The chill of the early morning wind was really pleasant in Bagan this time of the year. Yes, I got up early and got out of the hotel just in time when Mime and Chune just arrived at the front gate exactly 5am. We started our ride again to the direction of Old Bagan while I survey the surroundings, now familiar even under the sheaths of darkness ready to wake up any moment. I have no idea which temple Mime plans to take me for the sunrise except that it’s somewhere between Old Bagan and Myinkaba, the next village. He has proven to be very reliable and knowledgeable as a guide aside from being just a horse cart driver so I’ll trust his recommendation this time.
The early morning dimness starts to fade as I make out figures of temples ahead of us. Chune again entered a dirt road to a temple, just moderate in size. There was a van there so I expect there were already people there at the top terrace. I pulled my torch and made my way up the narrow staircase which I’m used to climbing by now. When I got up, there were already a few people there and noticed they were mostly photographers as well.
“This is perfect!” when I saw the view upon reaching the terrace. Mime was right. It has all the elements I was looking for. I checked my compass to where the sun would rise, the surroundings on potential foregrounds and backgrounds for composition and finally where I would place myself. I climbed up to the 2nd to the top level of the stupa on a corner and grounded myself there.
The magic began when the sun started rising on the horizon. When long shadows extend on the temples giving them shape and highlight. The light intensified rendering a golden hue to the whole landscape. Meanwhile balloons on the horizon started venturing for the sky. Playfully moving around like a bee, checking out the temples. This was the scene I had imagined I would be seeing and it was right there before my eyes. It was nothing short of magnificent.
A thousand temples scattered in the plains of Bagan dating back to 1000 AD but is still not listed as a World Heritage Site by UNESCO. One reason is they don’t approve of the methods of restoration being done by the junta. But that does not mean UNESCO is not working to preserve them, in fact some people are doing restorations on particular temples damaged from earthquakes. Not all the temples in Bagan are old, they are already mixed with new temples built by the Junta and it will continue to increase in numbers. “Why so many temples?” I asked. Well for Buddhism, the more the better to say it simply.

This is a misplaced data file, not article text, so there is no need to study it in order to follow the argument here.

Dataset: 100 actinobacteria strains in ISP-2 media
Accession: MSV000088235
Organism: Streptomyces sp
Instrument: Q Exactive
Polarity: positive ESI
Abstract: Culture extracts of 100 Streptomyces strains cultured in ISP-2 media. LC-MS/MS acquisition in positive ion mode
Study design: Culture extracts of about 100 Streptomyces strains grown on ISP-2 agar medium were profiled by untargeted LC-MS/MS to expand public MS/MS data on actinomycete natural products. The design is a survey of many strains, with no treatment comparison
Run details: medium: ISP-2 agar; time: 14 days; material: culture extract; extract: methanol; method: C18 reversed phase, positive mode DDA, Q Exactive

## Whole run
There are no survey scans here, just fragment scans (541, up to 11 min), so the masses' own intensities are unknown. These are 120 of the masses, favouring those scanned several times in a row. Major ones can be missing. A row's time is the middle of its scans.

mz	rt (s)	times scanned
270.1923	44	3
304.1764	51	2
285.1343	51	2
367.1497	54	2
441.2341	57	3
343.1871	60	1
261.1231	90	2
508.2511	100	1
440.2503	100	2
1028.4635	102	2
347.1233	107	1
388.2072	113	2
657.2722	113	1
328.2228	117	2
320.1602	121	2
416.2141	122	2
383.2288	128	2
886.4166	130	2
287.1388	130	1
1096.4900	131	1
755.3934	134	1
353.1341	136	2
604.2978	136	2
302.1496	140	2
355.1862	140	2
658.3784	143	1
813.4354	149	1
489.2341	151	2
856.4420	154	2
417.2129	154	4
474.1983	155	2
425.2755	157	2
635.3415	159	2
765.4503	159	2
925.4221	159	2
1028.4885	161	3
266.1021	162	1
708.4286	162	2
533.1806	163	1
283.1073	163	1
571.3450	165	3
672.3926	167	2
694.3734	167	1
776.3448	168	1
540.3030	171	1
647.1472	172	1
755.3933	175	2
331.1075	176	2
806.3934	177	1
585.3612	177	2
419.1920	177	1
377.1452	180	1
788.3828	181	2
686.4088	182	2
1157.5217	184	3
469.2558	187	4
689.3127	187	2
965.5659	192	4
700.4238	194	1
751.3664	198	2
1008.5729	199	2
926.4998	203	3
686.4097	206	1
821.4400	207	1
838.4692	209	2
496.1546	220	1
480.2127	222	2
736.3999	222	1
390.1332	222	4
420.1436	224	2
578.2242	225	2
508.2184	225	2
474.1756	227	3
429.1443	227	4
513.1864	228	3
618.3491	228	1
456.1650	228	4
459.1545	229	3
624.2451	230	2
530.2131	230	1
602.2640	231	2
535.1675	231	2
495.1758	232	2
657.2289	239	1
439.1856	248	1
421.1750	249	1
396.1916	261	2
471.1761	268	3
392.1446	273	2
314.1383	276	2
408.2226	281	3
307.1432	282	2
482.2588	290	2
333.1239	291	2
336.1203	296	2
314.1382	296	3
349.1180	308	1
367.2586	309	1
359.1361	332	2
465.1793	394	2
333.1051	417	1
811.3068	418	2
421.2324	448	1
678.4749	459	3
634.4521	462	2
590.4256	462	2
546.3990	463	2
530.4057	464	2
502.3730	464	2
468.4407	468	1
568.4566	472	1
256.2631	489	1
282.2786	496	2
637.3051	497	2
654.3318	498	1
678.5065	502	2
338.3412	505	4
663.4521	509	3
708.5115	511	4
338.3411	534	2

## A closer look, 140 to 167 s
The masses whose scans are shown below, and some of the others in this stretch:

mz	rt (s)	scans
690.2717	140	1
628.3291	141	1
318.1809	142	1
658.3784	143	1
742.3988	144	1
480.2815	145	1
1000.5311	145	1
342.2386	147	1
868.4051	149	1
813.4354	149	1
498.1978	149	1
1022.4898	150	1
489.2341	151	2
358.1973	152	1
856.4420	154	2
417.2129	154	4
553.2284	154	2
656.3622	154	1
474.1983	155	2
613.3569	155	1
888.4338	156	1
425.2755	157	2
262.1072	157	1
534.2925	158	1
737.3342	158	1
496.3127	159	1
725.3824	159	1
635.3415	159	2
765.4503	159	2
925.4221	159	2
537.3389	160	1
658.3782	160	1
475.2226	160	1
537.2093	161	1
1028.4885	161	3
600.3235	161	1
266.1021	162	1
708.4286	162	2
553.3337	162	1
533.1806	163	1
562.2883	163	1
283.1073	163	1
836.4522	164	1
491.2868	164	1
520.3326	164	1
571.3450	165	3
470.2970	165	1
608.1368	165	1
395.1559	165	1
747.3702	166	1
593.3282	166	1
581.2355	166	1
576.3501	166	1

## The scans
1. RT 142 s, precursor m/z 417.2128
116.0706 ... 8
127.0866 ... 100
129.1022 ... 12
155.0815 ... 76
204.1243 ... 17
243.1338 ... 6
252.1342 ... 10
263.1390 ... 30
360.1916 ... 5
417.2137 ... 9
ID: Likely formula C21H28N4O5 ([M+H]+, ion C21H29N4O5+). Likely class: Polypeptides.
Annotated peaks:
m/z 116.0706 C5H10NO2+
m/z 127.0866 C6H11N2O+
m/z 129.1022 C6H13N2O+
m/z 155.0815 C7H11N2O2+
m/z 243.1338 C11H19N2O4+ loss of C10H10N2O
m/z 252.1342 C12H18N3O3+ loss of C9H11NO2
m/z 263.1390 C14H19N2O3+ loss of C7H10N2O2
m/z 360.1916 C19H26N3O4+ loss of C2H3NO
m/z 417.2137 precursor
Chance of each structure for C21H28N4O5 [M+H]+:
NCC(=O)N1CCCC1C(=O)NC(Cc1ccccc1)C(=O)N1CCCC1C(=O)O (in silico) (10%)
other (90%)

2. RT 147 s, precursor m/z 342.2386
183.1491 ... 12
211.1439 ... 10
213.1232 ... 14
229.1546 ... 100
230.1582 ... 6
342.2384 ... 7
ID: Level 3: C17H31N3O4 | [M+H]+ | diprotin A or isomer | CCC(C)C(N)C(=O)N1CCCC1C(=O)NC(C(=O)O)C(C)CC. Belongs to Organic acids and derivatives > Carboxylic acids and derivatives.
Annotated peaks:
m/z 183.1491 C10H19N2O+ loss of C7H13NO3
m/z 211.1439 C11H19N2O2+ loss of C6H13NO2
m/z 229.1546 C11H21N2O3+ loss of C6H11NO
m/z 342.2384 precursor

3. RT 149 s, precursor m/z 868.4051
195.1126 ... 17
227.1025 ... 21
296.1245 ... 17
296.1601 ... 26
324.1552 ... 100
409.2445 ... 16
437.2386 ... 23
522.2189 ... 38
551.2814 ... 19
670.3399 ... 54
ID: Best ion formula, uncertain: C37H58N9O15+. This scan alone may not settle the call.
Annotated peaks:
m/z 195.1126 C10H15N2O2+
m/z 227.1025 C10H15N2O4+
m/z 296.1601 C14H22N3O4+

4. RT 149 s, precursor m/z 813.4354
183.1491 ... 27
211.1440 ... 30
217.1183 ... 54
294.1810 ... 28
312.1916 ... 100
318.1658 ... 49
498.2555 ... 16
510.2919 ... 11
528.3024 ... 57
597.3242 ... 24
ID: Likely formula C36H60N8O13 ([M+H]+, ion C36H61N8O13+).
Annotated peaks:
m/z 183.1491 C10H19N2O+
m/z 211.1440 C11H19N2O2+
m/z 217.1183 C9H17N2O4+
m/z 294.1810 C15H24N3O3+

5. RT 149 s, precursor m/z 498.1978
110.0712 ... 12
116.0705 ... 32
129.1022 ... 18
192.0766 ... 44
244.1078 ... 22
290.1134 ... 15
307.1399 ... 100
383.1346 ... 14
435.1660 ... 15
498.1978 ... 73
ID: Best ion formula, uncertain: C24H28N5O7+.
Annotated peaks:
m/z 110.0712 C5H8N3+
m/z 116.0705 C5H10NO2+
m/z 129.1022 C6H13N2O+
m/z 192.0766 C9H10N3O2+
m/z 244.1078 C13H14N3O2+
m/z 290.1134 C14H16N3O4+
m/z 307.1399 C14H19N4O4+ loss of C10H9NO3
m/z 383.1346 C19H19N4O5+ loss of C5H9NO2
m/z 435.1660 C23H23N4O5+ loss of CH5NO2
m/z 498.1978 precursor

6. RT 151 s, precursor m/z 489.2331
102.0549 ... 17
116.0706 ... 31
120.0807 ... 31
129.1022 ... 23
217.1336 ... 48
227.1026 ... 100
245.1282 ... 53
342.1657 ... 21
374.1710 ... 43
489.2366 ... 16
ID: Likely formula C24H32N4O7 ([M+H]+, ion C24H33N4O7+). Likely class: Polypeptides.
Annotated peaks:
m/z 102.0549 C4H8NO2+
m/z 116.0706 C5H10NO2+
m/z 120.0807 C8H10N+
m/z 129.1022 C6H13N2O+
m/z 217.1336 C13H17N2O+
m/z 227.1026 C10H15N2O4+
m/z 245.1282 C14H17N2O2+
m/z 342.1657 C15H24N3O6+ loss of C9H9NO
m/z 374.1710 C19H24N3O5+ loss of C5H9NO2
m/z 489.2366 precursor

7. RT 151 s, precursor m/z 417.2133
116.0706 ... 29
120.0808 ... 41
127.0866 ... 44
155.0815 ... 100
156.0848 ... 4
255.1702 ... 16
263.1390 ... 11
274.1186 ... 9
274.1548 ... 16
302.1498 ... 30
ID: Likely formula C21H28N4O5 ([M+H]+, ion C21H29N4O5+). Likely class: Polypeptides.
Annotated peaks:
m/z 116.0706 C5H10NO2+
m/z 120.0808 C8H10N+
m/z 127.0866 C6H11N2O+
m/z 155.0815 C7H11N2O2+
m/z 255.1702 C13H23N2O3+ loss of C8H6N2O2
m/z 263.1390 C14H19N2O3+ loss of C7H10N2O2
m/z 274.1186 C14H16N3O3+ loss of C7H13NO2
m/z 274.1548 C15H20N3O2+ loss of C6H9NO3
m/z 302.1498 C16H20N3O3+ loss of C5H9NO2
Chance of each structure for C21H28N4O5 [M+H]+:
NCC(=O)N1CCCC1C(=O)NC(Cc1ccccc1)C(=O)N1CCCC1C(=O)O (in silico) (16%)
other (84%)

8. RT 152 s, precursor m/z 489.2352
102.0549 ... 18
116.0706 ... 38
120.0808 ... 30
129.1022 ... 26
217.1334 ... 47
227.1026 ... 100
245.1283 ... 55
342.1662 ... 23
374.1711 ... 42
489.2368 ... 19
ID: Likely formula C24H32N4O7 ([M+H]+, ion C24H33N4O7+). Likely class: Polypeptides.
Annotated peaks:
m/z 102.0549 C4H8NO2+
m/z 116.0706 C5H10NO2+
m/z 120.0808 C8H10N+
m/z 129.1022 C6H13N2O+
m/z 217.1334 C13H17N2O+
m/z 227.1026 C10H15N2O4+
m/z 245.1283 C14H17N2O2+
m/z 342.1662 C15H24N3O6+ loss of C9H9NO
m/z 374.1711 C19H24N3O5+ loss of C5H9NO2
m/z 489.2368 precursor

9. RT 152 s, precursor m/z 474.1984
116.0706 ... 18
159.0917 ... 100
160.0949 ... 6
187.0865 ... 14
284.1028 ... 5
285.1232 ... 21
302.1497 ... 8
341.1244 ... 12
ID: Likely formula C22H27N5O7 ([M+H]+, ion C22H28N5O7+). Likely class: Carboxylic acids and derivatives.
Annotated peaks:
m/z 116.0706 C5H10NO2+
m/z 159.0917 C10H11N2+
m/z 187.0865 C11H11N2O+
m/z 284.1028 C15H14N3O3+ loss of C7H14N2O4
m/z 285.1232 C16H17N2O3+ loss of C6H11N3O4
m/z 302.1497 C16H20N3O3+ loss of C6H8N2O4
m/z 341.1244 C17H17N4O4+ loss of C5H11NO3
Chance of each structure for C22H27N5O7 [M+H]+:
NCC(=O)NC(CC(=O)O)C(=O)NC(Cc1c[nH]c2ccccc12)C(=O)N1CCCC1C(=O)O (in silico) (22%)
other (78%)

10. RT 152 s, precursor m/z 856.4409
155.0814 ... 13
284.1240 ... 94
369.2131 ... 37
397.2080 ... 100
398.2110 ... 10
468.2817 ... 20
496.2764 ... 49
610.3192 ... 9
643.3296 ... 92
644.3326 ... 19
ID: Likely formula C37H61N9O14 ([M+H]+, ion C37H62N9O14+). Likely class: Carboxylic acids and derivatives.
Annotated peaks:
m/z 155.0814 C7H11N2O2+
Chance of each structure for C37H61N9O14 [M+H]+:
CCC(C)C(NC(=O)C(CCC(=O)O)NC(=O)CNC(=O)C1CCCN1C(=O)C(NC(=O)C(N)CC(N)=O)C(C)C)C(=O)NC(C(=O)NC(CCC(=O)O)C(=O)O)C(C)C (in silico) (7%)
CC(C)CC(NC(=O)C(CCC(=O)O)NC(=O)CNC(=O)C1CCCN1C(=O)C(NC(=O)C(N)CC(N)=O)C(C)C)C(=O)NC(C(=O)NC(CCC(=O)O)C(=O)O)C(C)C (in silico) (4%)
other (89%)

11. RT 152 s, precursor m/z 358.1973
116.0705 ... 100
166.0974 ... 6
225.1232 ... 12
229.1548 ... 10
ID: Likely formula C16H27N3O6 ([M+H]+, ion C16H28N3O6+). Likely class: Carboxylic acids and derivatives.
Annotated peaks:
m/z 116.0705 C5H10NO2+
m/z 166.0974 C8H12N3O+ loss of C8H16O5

I was satisfied with that morning shoot. When the sun was high some of the people have already left. Again I was one of the last who went down the temple. There was only a lone vendor at the terrace displaying his paintings. I’m won’t mention the name of the temple here, I also noticed it’s not written in any books yet. I know it won’t prevent people from going there and I’m sure people would recognize it from the pictures. But who knows, I hope if ever I come back it won’t be as packed as Pyathada Paya was.
I went back to the horse cart and told Mime it was time for breakfast! It was a great way to start my 4th day in Myanmar and now we’re headed to Myinkaba nearby.
Ferdz Decena is an award-winning travel photographer, writer and blogger. His works has found print in publications such as Singapore Airlines’s Silver Kris, Philippine Airlines’ Mabuhay, Cebu Pacific’s Smile and Seair InFlight. He has also lent his expertise to various organizations like the Oceana Philippines, Lopez Group Foundation, Save the Children and World Vision, contributing quality images for their marketing materials.